Just 47% of farmers have succession plan in place – survey

Only 47% of farmers who responded to a recent survey have a succession plan in place for the future, according to the National Farm Research Unit (NFRU) this month.

In its most recent newsletter, the unit offers results around farm workforces as part of its ongoing Farmer2020 study.

This study asks farmers how many people work on the farm, comparing part-time to full-time employees and family to non-family workers.

Succession

The unit asked 1,070 Irish farmers the question: “When considering the future of your farm, is there a plan for the younger generation to take over?”

Options given were: ‘yes’; ‘no; or ‘don’t know’.

According to the NFRU, over half of the farmers polled either have no succession plan in place or are unsure of their future plans.

Other polls carried out within the agricultural sector indicate that these figures are consistent with the findings, the NFRU adds.

Source: NFRU

Farm workers

The NFRU also conducted surveys based on current farm labour on Irish farms.

The results show farmers are employing more part-time staff, with the number of full-time employees decreasing over the past three years, down from just over 70% to 56% in May 2018.

Generally, labour has steadily increased year-on-year over the past three years. Figures were very similar across all sectors.

According to survey results, in an enterprise breakdown, it was found that arable farmers have the largest number of employees per farm, employing 2.5 workers on average. This was followed by dairy farms, which had 2.2 workers on average.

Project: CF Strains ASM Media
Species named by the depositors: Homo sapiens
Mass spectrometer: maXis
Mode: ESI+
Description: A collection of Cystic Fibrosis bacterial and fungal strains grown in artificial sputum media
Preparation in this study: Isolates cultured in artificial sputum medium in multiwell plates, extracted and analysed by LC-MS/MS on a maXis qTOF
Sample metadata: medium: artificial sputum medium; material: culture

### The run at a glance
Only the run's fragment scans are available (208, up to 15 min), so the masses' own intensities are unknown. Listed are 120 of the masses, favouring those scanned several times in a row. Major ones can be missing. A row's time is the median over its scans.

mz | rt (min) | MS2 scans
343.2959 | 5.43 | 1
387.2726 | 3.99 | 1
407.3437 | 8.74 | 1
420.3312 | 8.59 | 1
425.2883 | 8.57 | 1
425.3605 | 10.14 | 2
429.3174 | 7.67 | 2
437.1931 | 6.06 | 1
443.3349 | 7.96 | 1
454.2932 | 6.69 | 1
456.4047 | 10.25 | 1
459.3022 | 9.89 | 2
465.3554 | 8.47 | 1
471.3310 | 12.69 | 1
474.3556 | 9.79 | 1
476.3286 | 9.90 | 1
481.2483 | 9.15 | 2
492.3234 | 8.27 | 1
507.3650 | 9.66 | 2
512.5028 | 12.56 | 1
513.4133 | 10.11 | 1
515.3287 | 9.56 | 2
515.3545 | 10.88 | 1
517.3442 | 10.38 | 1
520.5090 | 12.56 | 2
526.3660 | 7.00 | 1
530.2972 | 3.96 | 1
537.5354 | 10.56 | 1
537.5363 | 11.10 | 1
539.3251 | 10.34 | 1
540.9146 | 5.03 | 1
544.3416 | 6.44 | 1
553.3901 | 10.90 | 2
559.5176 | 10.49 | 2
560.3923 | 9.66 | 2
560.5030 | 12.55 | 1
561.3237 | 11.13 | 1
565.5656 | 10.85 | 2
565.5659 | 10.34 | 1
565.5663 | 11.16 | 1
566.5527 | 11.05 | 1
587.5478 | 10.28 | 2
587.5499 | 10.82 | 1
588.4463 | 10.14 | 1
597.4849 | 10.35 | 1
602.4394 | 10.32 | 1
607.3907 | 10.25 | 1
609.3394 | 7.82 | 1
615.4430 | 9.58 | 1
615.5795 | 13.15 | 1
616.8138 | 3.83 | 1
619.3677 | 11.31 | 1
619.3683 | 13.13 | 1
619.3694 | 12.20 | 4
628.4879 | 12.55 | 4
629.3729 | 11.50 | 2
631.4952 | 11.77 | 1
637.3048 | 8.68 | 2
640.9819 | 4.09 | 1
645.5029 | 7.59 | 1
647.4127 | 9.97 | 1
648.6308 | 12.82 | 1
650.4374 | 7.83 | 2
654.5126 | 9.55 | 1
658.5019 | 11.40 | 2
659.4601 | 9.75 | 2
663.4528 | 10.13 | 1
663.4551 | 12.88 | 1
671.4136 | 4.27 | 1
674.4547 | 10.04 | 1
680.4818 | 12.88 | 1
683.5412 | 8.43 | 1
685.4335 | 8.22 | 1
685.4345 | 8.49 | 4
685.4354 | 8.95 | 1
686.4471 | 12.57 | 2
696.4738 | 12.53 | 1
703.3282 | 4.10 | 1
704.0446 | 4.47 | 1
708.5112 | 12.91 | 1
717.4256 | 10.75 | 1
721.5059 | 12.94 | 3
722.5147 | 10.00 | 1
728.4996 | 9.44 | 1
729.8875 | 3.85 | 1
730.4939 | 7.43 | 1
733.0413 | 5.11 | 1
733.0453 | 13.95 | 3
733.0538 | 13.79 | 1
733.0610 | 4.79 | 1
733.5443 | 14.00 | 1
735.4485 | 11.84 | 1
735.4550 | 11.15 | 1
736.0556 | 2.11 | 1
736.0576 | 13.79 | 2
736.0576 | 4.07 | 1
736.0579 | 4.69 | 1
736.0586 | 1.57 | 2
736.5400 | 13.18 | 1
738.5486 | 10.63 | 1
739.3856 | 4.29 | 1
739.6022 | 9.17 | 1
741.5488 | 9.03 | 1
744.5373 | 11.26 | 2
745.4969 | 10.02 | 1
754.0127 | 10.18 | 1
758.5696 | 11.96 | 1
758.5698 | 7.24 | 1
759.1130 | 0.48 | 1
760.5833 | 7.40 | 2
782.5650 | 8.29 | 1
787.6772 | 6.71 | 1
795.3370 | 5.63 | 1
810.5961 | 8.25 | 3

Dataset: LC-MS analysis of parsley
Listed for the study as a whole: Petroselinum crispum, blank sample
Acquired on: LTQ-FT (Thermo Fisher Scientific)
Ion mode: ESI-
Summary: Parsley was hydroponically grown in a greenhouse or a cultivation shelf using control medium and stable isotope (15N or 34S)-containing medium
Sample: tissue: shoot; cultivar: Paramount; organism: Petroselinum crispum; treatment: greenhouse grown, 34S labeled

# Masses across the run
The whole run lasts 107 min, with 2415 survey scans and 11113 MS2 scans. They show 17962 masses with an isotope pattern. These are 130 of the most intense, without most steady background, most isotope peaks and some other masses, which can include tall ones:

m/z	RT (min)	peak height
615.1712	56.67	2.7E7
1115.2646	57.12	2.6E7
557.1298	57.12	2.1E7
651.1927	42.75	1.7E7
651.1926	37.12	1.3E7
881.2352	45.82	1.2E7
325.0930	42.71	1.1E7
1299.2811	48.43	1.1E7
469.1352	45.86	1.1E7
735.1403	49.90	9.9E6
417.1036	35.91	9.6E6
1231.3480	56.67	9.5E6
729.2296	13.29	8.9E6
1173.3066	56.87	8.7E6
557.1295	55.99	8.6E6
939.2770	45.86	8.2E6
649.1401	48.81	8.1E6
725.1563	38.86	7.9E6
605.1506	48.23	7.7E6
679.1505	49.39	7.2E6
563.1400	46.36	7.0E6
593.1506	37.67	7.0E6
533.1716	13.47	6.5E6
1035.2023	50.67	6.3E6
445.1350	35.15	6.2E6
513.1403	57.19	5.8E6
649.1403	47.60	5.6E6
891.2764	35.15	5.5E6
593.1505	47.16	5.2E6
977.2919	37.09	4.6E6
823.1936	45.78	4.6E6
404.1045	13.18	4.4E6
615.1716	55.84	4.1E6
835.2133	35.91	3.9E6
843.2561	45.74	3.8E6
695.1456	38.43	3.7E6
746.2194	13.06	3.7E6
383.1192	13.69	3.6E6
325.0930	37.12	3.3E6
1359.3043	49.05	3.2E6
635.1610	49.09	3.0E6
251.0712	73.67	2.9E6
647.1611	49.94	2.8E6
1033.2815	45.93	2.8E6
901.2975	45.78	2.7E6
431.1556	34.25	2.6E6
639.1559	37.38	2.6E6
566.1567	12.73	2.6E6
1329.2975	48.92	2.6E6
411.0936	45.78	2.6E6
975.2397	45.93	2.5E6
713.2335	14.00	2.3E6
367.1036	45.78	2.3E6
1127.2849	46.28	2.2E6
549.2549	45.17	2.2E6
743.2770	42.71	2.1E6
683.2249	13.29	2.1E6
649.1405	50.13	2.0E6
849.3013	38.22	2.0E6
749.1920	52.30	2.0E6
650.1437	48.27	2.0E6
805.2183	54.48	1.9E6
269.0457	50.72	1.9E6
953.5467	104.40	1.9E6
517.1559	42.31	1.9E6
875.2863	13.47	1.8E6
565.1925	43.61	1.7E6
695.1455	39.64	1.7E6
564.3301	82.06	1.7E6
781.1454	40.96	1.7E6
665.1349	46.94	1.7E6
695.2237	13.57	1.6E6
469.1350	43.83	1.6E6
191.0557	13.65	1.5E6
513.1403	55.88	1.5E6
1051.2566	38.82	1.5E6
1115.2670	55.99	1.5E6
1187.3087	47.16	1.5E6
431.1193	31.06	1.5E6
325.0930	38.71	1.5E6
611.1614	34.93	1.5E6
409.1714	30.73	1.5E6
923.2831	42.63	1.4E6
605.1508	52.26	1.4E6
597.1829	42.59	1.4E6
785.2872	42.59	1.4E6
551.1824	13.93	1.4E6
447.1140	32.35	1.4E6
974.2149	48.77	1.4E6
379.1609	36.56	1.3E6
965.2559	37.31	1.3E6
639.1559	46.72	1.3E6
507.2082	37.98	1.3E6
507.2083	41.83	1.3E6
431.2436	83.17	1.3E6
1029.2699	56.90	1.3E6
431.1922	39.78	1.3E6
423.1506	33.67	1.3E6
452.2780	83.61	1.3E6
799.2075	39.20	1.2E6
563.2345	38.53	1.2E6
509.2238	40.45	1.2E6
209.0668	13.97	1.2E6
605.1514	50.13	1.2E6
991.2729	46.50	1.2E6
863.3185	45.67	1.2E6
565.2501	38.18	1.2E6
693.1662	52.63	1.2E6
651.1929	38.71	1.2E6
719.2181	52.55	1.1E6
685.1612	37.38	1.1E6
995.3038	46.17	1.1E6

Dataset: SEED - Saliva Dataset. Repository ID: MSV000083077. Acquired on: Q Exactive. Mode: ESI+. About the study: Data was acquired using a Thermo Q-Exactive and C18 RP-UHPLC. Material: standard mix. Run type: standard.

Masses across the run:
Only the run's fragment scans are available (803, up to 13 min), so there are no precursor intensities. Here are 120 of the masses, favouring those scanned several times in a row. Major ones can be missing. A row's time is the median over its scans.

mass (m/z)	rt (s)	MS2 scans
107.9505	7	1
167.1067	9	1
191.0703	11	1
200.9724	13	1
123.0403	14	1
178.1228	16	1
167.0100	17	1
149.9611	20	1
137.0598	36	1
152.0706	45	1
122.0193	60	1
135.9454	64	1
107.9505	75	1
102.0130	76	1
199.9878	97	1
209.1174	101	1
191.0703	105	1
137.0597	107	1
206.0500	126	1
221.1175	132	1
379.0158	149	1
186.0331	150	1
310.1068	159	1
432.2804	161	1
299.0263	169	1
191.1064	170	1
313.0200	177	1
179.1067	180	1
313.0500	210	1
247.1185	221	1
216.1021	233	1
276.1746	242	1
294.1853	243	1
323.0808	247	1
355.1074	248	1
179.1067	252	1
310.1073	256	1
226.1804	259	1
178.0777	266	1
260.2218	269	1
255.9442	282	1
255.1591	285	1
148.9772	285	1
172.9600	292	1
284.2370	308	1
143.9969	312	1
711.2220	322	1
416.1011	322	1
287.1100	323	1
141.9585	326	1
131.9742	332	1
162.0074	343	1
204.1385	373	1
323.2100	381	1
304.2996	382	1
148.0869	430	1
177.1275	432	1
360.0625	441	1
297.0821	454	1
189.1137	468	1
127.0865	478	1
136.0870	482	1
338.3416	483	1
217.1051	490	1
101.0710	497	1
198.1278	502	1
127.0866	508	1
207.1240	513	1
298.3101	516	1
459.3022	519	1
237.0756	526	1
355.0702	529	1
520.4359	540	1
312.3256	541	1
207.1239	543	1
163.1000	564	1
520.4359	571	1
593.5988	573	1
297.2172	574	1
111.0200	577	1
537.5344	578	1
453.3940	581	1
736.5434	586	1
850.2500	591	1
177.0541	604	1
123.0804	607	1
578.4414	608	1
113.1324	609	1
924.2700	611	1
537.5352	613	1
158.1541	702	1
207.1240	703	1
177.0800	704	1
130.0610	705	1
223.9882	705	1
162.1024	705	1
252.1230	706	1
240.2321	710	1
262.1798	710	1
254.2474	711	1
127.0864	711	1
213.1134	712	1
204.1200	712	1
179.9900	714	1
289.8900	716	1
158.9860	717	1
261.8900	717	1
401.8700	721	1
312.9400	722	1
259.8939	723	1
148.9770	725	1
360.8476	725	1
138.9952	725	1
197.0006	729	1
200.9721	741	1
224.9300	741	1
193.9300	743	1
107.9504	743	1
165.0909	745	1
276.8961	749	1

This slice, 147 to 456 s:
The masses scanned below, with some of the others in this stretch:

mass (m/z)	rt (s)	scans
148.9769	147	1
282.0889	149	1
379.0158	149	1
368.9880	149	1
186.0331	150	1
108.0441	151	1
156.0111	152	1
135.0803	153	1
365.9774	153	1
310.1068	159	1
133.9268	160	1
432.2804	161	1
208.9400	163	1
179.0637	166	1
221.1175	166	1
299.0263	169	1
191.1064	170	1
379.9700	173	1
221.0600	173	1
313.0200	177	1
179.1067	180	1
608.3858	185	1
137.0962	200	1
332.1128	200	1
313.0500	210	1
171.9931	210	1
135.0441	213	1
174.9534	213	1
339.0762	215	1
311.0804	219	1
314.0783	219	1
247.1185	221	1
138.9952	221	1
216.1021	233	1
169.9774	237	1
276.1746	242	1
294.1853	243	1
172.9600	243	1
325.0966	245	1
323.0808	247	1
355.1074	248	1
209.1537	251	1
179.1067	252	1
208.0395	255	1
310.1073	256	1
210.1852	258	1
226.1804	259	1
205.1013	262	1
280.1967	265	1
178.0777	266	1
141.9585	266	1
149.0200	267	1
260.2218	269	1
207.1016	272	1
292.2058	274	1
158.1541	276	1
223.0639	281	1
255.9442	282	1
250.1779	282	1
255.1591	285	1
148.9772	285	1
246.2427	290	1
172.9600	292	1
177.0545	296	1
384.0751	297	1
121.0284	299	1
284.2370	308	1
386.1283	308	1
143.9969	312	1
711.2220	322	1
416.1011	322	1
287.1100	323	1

Sheep and beef farms came in third and fourth place with employee numbers of 2.1 and 2.0 respectively.

The research unit also gave a county-by-county breakdown of employees per farm.

Source: NFRU

The breakdown showed quite a clear east-west divide with eastern counties having more workers per farm.

Counties Dublin and Kildare have the most employees per farm on average, with figures of 3.2 and 3.0 respectively, while counties Clare and Mayo employ the fewest, with an average figure of 1.7 workers each.

Workforce is currently made up of 81% family members but, interestingly, this number has reduced by 10% over the past 4 years – falling from 91% in 2014, the NFRU notes.

The NFRU

Established in 1994, the National Farm Research Unit is a respected research organisation and considered an independent authority on farming.

In contact with over 40,000 UK and Irish farmers, the unit communicates regularly by telephone, online and face-to-face interviews.